The Libertarian Party Would Be the Party of the Future if it Wasn't for Stupid Stuff Like This

The Libertarian Party is one that has the most potential for growth and influence, and yet consistent ridiculousness by its leaders keep it at the back of the pack where it doesn’t belong.


Voters — mainly millennials at a staggering 71 percent — would be willing to drop the current duopoly in order to include a third party. This was first seen during the 2016 elections when voter fled their parties due to highly unpopular candidates for a different option. While some left the Democratic party after its betrayal of Bernie Sanders for the Green Party, the vast majority made their way to the Libertarians, which grew by leaps and bounds.

With Trump still a pretty unlikable guy and the Democrats without a leader, the Libertarian party is one that could put forth a solid message that many could get behind. That’s the message of “put us in charge, and we’ll leave you alone.” With an America that is becoming more and more individualistic, the Libertarian party is set up for future success.

And yet it can’t seem to stop doing ridiculous stuff.

Reason reported on Wednesday that Larry Sharpe, one of the more serious Libertarian candidates — he came second in the race for 2016 VP — recently resigned from his post as an alternate representative for region 8 on the Libertarian National Committee, and for good reason.

Sharpe couldn’t stomach the vice-Chair of the LNC Arvin Vohra, who recently posted on Facebook that an adult having sex with a 14-year-old isn’t the state’s business, and that those engaged in military service should be seen as immoral killers. This is, of course ridiculous tripe, and any person with a hint of reason could find very solid arguments against both of these stances.


However, Sharpe didn’t want Vohra kicked out of the party for these ridiculous views. He’s more than welcome to have them, and libertarians are not in the business of thought policing. What he did want was to see him taken down from his position so that someone with a little more sense could help lead the party into the future.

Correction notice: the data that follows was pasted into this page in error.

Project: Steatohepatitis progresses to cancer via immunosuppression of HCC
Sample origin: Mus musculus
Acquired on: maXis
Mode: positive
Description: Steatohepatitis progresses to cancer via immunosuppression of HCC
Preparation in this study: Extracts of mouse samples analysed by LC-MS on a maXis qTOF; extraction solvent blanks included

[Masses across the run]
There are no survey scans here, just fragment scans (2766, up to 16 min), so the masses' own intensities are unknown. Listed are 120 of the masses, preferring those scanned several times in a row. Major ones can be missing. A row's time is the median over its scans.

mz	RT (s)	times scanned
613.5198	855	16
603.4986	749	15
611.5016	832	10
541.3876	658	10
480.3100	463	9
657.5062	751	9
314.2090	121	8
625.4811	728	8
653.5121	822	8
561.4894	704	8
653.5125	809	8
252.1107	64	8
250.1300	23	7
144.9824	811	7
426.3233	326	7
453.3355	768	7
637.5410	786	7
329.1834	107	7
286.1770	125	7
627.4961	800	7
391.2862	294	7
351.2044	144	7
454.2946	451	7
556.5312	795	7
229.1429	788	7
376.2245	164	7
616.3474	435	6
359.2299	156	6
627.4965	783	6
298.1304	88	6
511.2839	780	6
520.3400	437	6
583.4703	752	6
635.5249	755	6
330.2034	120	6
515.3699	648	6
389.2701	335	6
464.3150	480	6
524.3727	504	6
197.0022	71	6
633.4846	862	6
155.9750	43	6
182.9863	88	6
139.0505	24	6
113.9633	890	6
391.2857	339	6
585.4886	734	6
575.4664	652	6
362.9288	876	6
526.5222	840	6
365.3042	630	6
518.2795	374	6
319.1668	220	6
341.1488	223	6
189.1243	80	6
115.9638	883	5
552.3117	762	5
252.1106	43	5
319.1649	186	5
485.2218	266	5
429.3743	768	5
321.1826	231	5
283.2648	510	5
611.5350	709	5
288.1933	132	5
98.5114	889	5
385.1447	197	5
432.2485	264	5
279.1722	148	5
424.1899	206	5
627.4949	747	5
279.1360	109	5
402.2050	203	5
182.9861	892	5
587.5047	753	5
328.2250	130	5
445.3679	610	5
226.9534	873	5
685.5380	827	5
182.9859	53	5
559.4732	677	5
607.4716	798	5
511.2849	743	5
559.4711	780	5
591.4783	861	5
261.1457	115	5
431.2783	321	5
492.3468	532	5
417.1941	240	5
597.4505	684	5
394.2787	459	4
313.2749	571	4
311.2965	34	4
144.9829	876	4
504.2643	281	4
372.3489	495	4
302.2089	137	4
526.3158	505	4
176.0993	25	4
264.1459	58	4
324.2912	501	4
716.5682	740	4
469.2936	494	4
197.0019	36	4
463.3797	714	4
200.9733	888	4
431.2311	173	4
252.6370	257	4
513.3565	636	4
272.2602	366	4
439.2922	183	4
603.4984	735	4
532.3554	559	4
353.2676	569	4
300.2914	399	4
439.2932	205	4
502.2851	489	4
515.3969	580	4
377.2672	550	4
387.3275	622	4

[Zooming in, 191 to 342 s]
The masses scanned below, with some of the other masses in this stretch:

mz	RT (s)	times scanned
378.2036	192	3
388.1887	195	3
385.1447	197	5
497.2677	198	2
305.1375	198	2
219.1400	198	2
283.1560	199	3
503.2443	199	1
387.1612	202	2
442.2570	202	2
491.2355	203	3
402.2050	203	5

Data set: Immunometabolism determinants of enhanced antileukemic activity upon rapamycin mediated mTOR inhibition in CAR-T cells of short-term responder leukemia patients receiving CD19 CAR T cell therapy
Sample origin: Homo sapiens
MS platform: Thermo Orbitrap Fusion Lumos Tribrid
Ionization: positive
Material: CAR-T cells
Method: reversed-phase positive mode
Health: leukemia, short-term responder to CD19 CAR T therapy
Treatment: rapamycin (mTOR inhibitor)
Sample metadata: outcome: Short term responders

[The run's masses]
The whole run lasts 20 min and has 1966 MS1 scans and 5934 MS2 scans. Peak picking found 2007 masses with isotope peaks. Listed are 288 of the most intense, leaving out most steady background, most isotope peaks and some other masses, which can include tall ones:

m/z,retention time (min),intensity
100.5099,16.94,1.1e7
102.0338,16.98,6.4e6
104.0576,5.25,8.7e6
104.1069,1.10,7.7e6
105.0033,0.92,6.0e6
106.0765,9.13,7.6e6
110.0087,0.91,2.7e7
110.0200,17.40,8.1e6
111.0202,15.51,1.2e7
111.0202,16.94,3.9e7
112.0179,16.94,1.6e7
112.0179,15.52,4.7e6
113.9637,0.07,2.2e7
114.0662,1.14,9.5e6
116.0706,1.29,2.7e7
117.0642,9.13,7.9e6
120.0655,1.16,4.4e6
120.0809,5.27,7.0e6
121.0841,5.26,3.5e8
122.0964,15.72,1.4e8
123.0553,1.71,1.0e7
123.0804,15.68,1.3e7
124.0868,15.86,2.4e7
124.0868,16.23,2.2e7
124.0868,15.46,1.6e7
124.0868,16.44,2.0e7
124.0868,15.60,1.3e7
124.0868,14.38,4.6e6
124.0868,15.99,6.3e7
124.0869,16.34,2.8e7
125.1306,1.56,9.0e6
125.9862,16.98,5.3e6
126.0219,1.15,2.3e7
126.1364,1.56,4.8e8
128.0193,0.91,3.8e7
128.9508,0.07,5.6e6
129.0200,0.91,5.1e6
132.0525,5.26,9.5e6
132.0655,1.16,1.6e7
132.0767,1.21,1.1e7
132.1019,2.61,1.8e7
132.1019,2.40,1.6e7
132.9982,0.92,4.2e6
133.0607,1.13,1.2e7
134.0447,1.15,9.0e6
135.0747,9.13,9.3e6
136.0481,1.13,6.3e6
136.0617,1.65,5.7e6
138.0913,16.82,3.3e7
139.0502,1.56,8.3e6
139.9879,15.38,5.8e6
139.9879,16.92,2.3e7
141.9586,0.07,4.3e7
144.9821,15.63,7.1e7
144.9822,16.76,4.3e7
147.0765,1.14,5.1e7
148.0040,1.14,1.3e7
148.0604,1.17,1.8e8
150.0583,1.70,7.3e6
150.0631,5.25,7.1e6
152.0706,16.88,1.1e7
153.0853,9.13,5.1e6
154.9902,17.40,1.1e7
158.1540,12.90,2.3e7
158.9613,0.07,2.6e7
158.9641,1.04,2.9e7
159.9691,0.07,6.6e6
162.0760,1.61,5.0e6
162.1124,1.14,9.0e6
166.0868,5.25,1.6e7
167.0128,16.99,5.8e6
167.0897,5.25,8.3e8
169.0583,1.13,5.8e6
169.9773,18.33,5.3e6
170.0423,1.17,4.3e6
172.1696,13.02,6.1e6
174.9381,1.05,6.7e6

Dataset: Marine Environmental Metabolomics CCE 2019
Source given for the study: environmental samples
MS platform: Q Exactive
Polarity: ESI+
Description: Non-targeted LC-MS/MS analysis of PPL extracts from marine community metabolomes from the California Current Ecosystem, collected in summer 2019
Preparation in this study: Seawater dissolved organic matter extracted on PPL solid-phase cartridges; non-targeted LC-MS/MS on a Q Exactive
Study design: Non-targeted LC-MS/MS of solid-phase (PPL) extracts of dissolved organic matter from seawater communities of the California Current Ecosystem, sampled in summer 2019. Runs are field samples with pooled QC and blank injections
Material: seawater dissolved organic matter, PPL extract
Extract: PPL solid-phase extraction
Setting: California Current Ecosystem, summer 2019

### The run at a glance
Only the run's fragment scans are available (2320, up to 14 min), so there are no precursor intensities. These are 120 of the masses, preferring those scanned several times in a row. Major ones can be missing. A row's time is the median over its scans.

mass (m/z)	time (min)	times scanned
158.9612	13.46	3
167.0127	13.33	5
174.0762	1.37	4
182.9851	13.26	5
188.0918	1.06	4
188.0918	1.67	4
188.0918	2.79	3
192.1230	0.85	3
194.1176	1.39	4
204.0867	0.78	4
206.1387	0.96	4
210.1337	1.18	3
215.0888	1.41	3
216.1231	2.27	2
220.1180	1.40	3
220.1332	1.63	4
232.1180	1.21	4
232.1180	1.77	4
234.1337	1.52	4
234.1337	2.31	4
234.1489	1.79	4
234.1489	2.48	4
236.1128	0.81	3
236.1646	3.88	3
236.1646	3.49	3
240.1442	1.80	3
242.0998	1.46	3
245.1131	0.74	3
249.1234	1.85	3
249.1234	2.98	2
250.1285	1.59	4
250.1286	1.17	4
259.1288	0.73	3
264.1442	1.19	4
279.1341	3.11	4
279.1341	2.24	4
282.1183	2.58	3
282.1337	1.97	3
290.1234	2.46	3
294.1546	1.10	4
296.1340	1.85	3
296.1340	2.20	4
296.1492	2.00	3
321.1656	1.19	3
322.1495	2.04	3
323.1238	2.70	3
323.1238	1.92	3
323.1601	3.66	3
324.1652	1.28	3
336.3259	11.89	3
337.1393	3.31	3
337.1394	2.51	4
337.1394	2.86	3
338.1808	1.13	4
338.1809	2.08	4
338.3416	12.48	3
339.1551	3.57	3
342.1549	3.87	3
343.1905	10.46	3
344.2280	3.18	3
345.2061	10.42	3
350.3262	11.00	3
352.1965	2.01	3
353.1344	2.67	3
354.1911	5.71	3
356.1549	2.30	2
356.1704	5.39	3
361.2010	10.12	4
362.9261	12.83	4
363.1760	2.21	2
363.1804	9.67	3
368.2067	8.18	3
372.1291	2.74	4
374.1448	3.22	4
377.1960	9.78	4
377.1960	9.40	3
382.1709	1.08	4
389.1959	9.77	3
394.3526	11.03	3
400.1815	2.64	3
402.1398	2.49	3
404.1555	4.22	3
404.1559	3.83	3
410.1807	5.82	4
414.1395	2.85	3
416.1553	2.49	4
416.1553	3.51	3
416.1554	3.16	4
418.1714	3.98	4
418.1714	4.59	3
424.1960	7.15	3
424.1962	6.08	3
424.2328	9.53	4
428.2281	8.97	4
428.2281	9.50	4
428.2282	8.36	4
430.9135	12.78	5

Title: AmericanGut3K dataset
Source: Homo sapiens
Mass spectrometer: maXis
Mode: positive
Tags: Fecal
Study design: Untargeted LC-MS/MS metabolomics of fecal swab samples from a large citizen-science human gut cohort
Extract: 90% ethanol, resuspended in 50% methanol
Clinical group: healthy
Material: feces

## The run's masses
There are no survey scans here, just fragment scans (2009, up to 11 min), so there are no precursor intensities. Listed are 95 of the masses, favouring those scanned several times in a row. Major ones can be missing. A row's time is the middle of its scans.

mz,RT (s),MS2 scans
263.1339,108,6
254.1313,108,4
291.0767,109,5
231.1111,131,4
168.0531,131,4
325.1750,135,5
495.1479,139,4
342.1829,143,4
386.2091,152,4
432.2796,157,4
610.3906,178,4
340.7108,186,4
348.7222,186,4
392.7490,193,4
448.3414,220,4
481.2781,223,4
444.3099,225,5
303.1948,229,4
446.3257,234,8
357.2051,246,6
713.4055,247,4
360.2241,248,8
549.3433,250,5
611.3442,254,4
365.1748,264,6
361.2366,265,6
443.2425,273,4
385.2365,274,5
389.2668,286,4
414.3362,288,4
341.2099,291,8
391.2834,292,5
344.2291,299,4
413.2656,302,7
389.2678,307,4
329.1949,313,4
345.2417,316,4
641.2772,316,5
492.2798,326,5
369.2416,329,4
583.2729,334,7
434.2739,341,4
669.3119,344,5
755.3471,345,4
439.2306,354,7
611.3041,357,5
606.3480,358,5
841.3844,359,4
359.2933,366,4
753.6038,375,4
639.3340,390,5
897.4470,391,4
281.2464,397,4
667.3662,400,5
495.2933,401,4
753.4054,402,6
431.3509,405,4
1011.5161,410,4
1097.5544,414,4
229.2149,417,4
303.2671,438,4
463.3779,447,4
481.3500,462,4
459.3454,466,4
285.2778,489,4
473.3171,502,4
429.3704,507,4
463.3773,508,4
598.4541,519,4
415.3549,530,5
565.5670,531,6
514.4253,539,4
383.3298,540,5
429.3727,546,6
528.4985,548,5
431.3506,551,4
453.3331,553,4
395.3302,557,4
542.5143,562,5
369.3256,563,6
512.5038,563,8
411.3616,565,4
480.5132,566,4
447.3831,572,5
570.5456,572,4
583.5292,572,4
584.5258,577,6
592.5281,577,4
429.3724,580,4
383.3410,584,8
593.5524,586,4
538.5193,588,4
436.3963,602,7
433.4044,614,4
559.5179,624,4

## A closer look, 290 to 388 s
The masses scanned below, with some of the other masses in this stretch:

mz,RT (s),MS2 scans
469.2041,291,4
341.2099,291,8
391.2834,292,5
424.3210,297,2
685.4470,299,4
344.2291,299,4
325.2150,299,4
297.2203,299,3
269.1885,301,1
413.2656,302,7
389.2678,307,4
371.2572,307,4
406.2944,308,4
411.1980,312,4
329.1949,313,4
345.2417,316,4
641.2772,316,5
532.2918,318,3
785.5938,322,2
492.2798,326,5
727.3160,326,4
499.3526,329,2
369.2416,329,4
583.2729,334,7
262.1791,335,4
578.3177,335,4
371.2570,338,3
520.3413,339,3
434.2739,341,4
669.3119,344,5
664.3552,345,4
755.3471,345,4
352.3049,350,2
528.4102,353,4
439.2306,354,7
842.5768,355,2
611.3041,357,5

And the Libertarian Party voted no.

Sharpe’s resignation letter put it perfectly, and it should be taken as a dire warning for how many in America would react to such lunacy being put at the head of the party.

“The recent reaction from the LNC,” Sharpe wrote, “has clarified for me that Arvin does fit on the LNC. Clearly, the one who does not belong is me.”

Poignant, but on point. Vohra maintains his position despite his ludicrous takes on military service sexual relationships with minors, continuing a long, sad history of the Libertarian party shooting itself squarely in the foot.

The Libertarian party believes in minimal government, lower taxes, spending cuts for days, eliminating superfluous laws, and letting the local people decide what is best, not some bureaucrats in a far away town. One thing the Libertarian party is not is a group of anarchists. We believe that there are some laws that are indeed necessary. This includes laws that deems sex with minors a crime. We also believe in a defensive military that will rise up to defend us all should we ever fall under attack. At no point should those who sign up for the military be looked down on as horrible people. They are, in many respects, the best among us.


Vohra is a self-described anarchist who does not hold to these positions, and yet he’s vice-Chair of the LNC. Why?

While I myself identify as a libertarian, if the Libertarian party concludes that Vohra is a solid choice for party leadership then I, and people like myself, are going to have trouble putting our faith in it. For those not yet identifying themselves as libertarians, sentiments like this may cause them to walk away quickly.

I want the Libertarian party to succeed, but I also want it to be a serious party that can solidly contend on the national stage. If anarchists want to be a part of the Libertarian party, then that’s fine, but the Libertarian party’s leadership should consist of those who believe in its own platform. This would pave the way for new members who want more individualism and less government oversight, and thus usher in a new Libertarian age.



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